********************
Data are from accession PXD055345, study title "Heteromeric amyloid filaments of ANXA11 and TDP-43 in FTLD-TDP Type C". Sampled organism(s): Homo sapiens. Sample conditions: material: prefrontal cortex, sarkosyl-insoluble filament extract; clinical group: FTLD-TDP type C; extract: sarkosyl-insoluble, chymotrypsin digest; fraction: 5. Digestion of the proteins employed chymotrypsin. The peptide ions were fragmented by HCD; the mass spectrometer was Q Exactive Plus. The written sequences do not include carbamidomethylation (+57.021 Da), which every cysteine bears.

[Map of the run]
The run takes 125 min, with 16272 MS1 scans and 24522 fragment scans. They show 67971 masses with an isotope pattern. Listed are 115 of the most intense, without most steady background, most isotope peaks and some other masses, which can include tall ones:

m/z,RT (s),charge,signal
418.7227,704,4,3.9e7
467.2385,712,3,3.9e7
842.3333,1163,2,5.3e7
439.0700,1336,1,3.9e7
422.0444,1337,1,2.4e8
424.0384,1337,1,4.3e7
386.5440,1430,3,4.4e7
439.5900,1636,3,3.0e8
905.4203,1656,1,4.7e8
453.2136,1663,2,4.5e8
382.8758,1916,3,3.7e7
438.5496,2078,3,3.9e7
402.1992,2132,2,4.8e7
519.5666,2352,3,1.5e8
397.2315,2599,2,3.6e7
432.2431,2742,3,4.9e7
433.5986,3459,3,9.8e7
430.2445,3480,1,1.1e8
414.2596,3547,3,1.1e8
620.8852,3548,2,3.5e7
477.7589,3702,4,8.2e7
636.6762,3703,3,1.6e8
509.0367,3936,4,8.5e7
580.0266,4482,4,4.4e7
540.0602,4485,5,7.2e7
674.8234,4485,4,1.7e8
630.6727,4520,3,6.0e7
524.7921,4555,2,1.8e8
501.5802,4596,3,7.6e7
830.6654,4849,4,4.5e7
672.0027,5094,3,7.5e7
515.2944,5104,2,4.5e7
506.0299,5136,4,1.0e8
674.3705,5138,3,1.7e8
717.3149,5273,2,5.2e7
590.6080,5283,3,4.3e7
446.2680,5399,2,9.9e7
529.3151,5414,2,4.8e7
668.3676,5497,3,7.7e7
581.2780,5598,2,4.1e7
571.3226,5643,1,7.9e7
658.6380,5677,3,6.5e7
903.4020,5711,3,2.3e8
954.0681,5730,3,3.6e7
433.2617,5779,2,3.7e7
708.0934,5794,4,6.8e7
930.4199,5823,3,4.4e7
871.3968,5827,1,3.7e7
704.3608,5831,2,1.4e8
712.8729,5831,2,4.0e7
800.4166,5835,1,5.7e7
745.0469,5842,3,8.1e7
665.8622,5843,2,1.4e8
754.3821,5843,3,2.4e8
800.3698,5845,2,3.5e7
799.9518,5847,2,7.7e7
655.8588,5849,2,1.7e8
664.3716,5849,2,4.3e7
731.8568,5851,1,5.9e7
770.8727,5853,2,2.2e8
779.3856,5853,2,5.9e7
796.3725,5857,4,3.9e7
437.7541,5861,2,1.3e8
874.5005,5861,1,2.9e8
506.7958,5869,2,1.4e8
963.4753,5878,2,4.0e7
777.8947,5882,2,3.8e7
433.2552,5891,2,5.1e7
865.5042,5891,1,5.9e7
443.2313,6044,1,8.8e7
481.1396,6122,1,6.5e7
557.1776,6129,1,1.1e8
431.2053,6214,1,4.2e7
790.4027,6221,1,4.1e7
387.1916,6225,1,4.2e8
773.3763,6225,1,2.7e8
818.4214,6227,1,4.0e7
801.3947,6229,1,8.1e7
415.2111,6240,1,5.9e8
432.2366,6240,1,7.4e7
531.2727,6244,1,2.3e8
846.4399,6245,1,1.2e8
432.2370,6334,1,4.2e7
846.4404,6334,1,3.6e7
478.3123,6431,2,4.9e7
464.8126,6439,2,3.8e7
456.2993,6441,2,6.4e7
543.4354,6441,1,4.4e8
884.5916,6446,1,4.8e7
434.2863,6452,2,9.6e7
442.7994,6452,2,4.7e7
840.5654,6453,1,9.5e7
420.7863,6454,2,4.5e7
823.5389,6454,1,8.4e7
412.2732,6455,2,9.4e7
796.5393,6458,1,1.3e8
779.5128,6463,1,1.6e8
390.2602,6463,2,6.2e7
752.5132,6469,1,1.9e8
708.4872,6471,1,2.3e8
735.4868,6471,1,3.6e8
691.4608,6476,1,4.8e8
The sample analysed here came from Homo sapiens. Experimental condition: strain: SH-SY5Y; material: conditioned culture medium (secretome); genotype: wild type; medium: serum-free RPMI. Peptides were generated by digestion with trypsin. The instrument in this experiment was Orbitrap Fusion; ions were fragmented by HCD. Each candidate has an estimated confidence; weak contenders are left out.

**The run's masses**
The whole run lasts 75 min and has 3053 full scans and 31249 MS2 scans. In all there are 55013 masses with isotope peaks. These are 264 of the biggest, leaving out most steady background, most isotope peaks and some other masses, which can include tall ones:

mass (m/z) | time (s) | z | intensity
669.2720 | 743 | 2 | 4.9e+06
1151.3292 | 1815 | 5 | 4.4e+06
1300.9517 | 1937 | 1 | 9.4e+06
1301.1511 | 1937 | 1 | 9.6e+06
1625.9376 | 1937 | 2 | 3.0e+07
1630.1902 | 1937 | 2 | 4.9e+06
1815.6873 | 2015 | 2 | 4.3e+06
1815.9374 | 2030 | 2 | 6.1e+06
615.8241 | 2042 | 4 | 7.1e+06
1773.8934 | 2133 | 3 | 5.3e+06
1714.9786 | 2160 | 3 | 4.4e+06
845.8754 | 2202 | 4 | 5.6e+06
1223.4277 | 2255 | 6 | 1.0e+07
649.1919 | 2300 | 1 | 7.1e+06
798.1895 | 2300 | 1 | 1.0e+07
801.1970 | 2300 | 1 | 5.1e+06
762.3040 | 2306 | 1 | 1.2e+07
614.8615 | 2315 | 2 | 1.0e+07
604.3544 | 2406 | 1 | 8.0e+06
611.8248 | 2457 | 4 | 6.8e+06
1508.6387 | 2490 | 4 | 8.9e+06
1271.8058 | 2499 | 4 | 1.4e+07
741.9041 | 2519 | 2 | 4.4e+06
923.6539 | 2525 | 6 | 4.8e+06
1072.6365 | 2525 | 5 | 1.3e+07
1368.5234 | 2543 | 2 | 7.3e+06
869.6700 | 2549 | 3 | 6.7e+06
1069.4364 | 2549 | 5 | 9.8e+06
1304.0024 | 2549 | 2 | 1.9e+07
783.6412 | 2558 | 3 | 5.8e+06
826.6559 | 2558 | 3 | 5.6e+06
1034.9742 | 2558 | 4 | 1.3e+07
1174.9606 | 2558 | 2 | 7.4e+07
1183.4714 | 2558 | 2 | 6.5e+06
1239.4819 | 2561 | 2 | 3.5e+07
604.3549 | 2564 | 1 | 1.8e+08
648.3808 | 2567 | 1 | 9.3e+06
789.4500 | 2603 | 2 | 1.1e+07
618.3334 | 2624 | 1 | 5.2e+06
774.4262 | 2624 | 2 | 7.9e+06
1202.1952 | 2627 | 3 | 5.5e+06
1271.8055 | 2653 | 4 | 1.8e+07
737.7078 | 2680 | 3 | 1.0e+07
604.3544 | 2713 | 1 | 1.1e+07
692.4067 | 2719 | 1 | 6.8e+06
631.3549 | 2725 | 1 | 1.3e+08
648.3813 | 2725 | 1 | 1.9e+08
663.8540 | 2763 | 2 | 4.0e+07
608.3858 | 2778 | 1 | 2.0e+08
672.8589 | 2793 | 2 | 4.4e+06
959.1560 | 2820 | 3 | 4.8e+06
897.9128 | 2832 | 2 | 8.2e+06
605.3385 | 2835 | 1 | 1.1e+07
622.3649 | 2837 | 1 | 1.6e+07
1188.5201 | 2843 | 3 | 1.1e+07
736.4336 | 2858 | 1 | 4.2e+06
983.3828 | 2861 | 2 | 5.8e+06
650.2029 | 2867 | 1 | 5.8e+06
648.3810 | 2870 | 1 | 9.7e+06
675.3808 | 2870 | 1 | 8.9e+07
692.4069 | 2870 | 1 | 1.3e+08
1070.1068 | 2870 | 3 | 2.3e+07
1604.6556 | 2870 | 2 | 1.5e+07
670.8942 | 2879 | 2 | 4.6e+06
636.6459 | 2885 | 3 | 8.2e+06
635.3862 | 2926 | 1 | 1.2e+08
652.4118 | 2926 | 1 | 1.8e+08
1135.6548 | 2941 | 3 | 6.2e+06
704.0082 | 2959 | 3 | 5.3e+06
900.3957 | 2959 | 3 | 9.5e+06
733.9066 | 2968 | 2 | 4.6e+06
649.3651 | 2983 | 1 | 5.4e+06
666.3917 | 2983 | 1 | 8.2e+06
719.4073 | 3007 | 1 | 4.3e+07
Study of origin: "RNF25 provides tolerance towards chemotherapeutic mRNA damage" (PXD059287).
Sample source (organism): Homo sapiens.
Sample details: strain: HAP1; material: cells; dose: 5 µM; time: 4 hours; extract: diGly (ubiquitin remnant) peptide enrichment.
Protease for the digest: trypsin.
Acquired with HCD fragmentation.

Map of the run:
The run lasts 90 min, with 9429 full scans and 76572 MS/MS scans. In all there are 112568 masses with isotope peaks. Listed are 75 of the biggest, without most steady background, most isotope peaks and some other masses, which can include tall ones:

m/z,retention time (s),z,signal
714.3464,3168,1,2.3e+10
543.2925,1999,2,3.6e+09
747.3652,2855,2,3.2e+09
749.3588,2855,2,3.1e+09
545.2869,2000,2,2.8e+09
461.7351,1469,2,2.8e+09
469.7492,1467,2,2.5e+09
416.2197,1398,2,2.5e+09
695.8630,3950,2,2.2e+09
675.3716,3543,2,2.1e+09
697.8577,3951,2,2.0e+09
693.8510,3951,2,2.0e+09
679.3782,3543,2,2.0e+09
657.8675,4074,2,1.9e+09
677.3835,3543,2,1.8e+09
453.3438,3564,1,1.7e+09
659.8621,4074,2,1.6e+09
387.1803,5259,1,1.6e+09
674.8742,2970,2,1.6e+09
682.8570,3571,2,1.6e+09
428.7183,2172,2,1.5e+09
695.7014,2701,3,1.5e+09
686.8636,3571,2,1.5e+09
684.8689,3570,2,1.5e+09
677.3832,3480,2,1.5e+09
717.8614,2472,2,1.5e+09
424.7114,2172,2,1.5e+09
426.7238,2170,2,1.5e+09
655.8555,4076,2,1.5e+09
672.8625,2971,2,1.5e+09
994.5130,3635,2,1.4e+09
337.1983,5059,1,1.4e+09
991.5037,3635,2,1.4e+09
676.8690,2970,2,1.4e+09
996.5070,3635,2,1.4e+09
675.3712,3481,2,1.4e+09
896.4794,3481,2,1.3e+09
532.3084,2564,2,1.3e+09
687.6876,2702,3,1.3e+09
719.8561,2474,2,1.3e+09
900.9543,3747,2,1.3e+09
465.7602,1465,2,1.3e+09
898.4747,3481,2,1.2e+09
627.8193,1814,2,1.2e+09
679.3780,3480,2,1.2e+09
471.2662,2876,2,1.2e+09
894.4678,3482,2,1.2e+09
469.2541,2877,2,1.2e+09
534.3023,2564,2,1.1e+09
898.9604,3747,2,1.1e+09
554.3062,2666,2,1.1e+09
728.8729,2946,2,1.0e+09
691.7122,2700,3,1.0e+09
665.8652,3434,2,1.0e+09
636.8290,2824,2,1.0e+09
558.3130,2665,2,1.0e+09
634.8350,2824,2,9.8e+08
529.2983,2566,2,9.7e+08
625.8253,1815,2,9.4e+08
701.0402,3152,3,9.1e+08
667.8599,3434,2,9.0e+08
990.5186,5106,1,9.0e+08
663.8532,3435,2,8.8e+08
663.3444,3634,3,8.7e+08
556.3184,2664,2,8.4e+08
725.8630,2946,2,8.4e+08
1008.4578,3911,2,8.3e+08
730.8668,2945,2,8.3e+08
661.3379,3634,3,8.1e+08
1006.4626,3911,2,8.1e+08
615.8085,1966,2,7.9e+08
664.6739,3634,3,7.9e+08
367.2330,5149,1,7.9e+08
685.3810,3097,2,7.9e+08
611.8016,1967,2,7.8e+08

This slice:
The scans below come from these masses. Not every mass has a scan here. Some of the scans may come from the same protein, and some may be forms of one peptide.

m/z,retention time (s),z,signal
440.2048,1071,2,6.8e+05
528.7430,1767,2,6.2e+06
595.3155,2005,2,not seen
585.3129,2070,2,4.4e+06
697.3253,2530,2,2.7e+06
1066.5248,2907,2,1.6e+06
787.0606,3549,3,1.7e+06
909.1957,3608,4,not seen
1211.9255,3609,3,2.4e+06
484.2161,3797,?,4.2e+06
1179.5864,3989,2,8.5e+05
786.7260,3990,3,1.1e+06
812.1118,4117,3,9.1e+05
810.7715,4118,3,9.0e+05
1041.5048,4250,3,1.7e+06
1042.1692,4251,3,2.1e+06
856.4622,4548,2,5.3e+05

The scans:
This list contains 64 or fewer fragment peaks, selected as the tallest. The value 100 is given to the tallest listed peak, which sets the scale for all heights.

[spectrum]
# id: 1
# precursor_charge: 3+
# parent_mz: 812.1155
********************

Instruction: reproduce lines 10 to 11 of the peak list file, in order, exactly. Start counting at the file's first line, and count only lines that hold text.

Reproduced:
424.0384,1337,1,4.3e7
386.5440,1430,3,4.4e7